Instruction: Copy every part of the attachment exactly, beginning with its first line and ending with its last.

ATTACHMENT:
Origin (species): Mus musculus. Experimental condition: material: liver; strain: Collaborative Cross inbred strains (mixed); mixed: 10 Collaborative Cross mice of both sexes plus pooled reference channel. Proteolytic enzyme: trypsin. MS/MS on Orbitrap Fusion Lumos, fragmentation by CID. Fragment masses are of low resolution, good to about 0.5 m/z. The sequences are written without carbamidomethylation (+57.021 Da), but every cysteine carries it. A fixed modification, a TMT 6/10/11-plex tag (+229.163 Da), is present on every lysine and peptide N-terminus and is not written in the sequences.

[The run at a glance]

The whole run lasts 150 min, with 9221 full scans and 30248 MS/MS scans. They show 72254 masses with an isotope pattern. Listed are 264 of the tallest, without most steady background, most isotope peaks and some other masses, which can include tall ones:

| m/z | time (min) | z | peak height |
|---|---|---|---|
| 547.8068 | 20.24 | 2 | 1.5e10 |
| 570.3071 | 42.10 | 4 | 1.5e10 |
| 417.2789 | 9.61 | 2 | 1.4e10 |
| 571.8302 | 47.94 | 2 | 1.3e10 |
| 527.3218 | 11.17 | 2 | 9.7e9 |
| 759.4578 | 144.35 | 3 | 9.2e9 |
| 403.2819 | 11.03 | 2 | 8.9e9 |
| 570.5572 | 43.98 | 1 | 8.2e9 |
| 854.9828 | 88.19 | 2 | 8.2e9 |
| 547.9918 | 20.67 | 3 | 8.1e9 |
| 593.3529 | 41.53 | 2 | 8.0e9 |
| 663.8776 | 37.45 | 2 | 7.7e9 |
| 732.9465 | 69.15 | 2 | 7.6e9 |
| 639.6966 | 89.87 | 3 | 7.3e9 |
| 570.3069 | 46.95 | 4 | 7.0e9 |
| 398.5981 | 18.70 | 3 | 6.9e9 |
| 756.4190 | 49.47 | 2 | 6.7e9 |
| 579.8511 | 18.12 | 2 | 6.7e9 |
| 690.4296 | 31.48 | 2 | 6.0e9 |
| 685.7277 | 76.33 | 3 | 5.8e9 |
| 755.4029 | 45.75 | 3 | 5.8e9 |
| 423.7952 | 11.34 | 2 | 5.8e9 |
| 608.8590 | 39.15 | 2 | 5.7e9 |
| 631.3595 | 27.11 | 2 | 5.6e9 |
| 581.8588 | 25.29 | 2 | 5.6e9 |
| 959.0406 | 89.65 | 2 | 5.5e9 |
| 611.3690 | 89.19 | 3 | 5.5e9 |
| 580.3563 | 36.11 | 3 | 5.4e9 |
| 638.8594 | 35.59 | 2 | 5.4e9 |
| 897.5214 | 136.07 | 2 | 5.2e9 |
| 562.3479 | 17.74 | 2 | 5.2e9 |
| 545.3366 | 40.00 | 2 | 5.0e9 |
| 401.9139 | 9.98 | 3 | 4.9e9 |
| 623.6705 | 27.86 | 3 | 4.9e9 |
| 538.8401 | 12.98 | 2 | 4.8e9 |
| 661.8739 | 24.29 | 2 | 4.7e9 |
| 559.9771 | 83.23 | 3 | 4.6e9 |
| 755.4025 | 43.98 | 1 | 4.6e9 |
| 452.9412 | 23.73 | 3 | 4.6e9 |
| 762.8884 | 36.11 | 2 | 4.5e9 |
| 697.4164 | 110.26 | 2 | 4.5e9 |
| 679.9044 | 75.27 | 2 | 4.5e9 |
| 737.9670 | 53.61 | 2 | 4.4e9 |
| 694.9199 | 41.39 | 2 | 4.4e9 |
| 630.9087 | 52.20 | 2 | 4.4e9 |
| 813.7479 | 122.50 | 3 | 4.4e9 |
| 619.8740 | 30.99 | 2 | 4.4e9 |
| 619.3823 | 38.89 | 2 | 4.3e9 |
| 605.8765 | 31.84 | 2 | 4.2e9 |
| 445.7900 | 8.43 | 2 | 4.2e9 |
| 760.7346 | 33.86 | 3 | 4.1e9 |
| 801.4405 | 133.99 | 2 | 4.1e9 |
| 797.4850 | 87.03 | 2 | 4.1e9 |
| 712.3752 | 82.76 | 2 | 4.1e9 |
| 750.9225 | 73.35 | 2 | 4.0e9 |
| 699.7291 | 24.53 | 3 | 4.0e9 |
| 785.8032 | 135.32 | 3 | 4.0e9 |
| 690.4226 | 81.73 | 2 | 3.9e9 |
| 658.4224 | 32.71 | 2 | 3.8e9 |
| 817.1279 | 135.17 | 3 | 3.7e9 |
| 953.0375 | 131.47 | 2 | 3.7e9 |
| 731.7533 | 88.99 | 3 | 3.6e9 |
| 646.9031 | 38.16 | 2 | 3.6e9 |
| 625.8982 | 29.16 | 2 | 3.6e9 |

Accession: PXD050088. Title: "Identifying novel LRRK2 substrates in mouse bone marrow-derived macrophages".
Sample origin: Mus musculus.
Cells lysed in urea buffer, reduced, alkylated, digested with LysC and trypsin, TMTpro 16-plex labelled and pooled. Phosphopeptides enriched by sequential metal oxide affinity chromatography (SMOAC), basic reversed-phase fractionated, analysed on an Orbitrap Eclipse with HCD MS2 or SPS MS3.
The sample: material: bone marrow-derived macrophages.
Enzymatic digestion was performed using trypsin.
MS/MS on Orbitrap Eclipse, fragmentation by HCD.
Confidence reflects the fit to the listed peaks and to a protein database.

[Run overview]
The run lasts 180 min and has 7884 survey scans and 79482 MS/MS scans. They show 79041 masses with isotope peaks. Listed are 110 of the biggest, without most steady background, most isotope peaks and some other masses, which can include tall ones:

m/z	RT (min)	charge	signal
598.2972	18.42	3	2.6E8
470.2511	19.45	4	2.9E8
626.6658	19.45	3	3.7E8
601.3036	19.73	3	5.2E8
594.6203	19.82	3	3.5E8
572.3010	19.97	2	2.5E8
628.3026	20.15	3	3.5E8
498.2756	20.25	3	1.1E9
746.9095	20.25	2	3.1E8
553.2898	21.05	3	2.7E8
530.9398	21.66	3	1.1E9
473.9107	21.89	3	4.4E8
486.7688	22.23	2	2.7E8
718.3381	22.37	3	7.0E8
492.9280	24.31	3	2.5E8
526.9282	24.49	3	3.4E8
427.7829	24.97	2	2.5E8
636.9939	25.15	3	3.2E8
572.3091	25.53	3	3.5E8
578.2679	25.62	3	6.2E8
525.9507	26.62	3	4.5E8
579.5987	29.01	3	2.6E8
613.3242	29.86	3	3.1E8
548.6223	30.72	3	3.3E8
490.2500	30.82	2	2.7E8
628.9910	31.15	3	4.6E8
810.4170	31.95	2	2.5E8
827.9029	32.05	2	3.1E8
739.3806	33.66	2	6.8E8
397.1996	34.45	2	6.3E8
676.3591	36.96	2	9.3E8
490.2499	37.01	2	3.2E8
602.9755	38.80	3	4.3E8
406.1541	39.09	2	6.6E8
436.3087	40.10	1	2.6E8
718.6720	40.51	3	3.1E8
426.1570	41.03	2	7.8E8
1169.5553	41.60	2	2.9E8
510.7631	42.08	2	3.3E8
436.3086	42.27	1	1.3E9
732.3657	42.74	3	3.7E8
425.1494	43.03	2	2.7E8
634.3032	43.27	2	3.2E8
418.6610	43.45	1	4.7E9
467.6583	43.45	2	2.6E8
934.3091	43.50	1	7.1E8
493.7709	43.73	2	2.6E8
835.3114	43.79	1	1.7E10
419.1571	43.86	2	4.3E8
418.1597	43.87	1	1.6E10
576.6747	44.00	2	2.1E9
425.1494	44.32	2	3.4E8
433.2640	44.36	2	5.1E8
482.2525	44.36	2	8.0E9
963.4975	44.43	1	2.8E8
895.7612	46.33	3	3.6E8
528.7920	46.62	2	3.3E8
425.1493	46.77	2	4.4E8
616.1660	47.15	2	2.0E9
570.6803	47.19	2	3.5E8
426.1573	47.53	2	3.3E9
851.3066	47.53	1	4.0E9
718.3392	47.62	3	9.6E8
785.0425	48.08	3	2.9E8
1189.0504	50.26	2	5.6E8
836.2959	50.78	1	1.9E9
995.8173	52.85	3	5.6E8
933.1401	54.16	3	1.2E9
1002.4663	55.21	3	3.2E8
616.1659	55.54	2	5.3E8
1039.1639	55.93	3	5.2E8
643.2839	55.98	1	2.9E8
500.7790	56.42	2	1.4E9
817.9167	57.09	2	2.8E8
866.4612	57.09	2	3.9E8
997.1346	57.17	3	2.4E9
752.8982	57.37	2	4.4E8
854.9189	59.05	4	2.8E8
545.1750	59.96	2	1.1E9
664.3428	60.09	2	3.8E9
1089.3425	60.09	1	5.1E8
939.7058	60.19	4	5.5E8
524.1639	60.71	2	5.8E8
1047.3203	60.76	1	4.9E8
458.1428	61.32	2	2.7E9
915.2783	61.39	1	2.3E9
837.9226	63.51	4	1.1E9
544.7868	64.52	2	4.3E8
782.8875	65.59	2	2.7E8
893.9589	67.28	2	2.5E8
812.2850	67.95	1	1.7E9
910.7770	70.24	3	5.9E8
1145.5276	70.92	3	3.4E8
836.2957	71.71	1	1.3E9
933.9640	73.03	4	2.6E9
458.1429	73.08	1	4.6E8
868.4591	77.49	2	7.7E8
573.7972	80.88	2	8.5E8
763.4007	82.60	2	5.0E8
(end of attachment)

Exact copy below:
Origin (species): Mus musculus. Experimental condition: material: liver; strain: Collaborative Cross inbred strains (mixed); mixed: 10 Collaborative Cross mice of both sexes plus pooled reference channel. Proteolytic enzyme: trypsin. MS/MS on Orbitrap Fusion Lumos, fragmentation by CID. Fragment masses are of low resolution, good to about 0.5 m/z. The sequences are written without carbamidomethylation (+57.021 Da), but every cysteine carries it. A fixed modification, a TMT 6/10/11-plex tag (+229.163 Da), is present on every lysine and peptide N-terminus and is not written in the sequences.

[The run at a glance]

The whole run lasts 150 min, with 9221 full scans and 30248 MS/MS scans. They show 72254 masses with an isotope pattern. Listed are 264 of the tallest, without most steady background, most isotope peaks and some other masses, which can include tall ones:

| m/z | time (min) | z | peak height |
|---|---|---|---|
| 547.8068 | 20.24 | 2 | 1.5e10 |
| 570.3071 | 42.10 | 4 | 1.5e10 |
| 417.2789 | 9.61 | 2 | 1.4e10 |
| 571.8302 | 47.94 | 2 | 1.3e10 |
| 527.3218 | 11.17 | 2 | 9.7e9 |
| 759.4578 | 144.35 | 3 | 9.2e9 |
| 403.2819 | 11.03 | 2 | 8.9e9 |
| 570.5572 | 43.98 | 1 | 8.2e9 |
| 854.9828 | 88.19 | 2 | 8.2e9 |
| 547.9918 | 20.67 | 3 | 8.1e9 |
| 593.3529 | 41.53 | 2 | 8.0e9 |
| 663.8776 | 37.45 | 2 | 7.7e9 |
| 732.9465 | 69.15 | 2 | 7.6e9 |
| 639.6966 | 89.87 | 3 | 7.3e9 |
| 570.3069 | 46.95 | 4 | 7.0e9 |
| 398.5981 | 18.70 | 3 | 6.9e9 |
| 756.4190 | 49.47 | 2 | 6.7e9 |
| 579.8511 | 18.12 | 2 | 6.7e9 |
| 690.4296 | 31.48 | 2 | 6.0e9 |
| 685.7277 | 76.33 | 3 | 5.8e9 |
| 755.4029 | 45.75 | 3 | 5.8e9 |
| 423.7952 | 11.34 | 2 | 5.8e9 |
| 608.8590 | 39.15 | 2 | 5.7e9 |
| 631.3595 | 27.11 | 2 | 5.6e9 |
| 581.8588 | 25.29 | 2 | 5.6e9 |
| 959.0406 | 89.65 | 2 | 5.5e9 |
| 611.3690 | 89.19 | 3 | 5.5e9 |
| 580.3563 | 36.11 | 3 | 5.4e9 |
| 638.8594 | 35.59 | 2 | 5.4e9 |
| 897.5214 | 136.07 | 2 | 5.2e9 |
| 562.3479 | 17.74 | 2 | 5.2e9 |
| 545.3366 | 40.00 | 2 | 5.0e9 |
| 401.9139 | 9.98 | 3 | 4.9e9 |
| 623.6705 | 27.86 | 3 | 4.9e9 |
| 538.8401 | 12.98 | 2 | 4.8e9 |
| 661.8739 | 24.29 | 2 | 4.7e9 |
| 559.9771 | 83.23 | 3 | 4.6e9 |
| 755.4025 | 43.98 | 1 | 4.6e9 |
| 452.9412 | 23.73 | 3 | 4.6e9 |
| 762.8884 | 36.11 | 2 | 4.5e9 |
| 697.4164 | 110.26 | 2 | 4.5e9 |
| 679.9044 | 75.27 | 2 | 4.5e9 |
| 737.9670 | 53.61 | 2 | 4.4e9 |
| 694.9199 | 41.39 | 2 | 4.4e9 |
| 630.9087 | 52.20 | 2 | 4.4e9 |
| 813.7479 | 122.50 | 3 | 4.4e9 |
| 619.8740 | 30.99 | 2 | 4.4e9 |
| 619.3823 | 38.89 | 2 | 4.3e9 |
| 605.8765 | 31.84 | 2 | 4.2e9 |
| 445.7900 | 8.43 | 2 | 4.2e9 |
| 760.7346 | 33.86 | 3 | 4.1e9 |
| 801.4405 | 133.99 | 2 | 4.1e9 |
| 797.4850 | 87.03 | 2 | 4.1e9 |
| 712.3752 | 82.76 | 2 | 4.1e9 |
| 750.9225 | 73.35 | 2 | 4.0e9 |
| 699.7291 | 24.53 | 3 | 4.0e9 |
| 785.8032 | 135.32 | 3 | 4.0e9 |
| 690.4226 | 81.73 | 2 | 3.9e9 |
| 658.4224 | 32.71 | 2 | 3.8e9 |
| 817.1279 | 135.17 | 3 | 3.7e9 |
| 953.0375 | 131.47 | 2 | 3.7e9 |
| 731.7533 | 88.99 | 3 | 3.6e9 |
| 646.9031 | 38.16 | 2 | 3.6e9 |
| 625.8982 | 29.16 | 2 | 3.6e9 |

Accession: PXD050088. Title: "Identifying novel LRRK2 substrates in mouse bone marrow-derived macrophages".
Sample origin: Mus musculus.
Cells lysed in urea buffer, reduced, alkylated, digested with LysC and trypsin, TMTpro 16-plex labelled and pooled. Phosphopeptides enriched by sequential metal oxide affinity chromatography (SMOAC), basic reversed-phase fractionated, analysed on an Orbitrap Eclipse with HCD MS2 or SPS MS3.
The sample: material: bone marrow-derived macrophages.
Enzymatic digestion was performed using trypsin.
MS/MS on Orbitrap Eclipse, fragmentation by HCD.
Confidence reflects the fit to the listed peaks and to a protein database.

[Run overview]
The run lasts 180 min and has 7884 survey scans and 79482 MS/MS scans. They show 79041 masses with isotope peaks. Listed are 110 of the biggest, without most steady background, most isotope peaks and some other masses, which can include tall ones:

m/z	RT (min)	charge	signal
598.2972	18.42	3	2.6E8
470.2511	19.45	4	2.9E8
626.6658	19.45	3	3.7E8
601.3036	19.73	3	5.2E8
594.6203	19.82	3	3.5E8
572.3010	19.97	2	2.5E8
628.3026	20.15	3	3.5E8
498.2756	20.25	3	1.1E9
746.9095	20.25	2	3.1E8
553.2898	21.05	3	2.7E8
530.9398	21.66	3	1.1E9
473.9107	21.89	3	4.4E8
486.7688	22.23	2	2.7E8
718.3381	22.37	3	7.0E8
492.9280	24.31	3	2.5E8
526.9282	24.49	3	3.4E8
427.7829	24.97	2	2.5E8
636.9939	25.15	3	3.2E8
572.3091	25.53	3	3.5E8
578.2679	25.62	3	6.2E8
525.9507	26.62	3	4.5E8
579.5987	29.01	3	2.6E8
613.3242	29.86	3	3.1E8
548.6223	30.72	3	3.3E8
490.2500	30.82	2	2.7E8
628.9910	31.15	3	4.6E8
810.4170	31.95	2	2.5E8
827.9029	32.05	2	3.1E8
739.3806	33.66	2	6.8E8
397.1996	34.45	2	6.3E8
676.3591	36.96	2	9.3E8
490.2499	37.01	2	3.2E8
602.9755	38.80	3	4.3E8
406.1541	39.09	2	6.6E8
436.3087	40.10	1	2.6E8
718.6720	40.51	3	3.1E8
426.1570	41.03	2	7.8E8
1169.5553	41.60	2	2.9E8
510.7631	42.08	2	3.3E8
436.3086	42.27	1	1.3E9
732.3657	42.74	3	3.7E8
425.1494	43.03	2	2.7E8
634.3032	43.27	2	3.2E8
418.6610	43.45	1	4.7E9
467.6583	43.45	2	2.6E8
934.3091	43.50	1	7.1E8
493.7709	43.73	2	2.6E8
835.3114	43.79	1	1.7E10
419.1571	43.86	2	4.3E8
418.1597	43.87	1	1.6E10
576.6747	44.00	2	2.1E9
425.1494	44.32	2	3.4E8
433.2640	44.36	2	5.1E8
482.2525	44.36	2	8.0E9
963.4975	44.43	1	2.8E8
895.7612	46.33	3	3.6E8
528.7920	46.62	2	3.3E8
425.1493	46.77	2	4.4E8
616.1660	47.15	2	2.0E9
570.6803	47.19	2	3.5E8
426.1573	47.53	2	3.3E9
851.3066	47.53	1	4.0E9
718.3392	47.62	3	9.6E8
785.0425	48.08	3	2.9E8
1189.0504	50.26	2	5.6E8
836.2959	50.78	1	1.9E9
995.8173	52.85	3	5.6E8
933.1401	54.16	3	1.2E9
1002.4663	55.21	3	3.2E8
616.1659	55.54	2	5.3E8
1039.1639	55.93	3	5.2E8
643.2839	55.98	1	2.9E8
500.7790	56.42	2	1.4E9
817.9167	57.09	2	2.8E8
866.4612	57.09	2	3.9E8
997.1346	57.17	3	2.4E9
752.8982	57.37	2	4.4E8
854.9189	59.05	4	2.8E8
545.1750	59.96	2	1.1E9
664.3428	60.09	2	3.8E9
1089.3425	60.09	1	5.1E8
939.7058	60.19	4	5.5E8
524.1639	60.71	2	5.8E8
1047.3203	60.76	1	4.9E8
458.1428	61.32	2	2.7E9
915.2783	61.39	1	2.3E9
837.9226	63.51	4	1.1E9
544.7868	64.52	2	4.3E8
782.8875	65.59	2	2.7E8
893.9589	67.28	2	2.5E8
812.2850	67.95	1	1.7E9
910.7770	70.24	3	5.9E8
1145.5276	70.92	3	3.4E8
836.2957	71.71	1	1.3E9
933.9640	73.03	4	2.6E9
458.1429	73.08	1	4.6E8
868.4591	77.49	2	7.7E8
573.7972	80.88	2	8.5E8
763.4007	82.60	2	5.0E8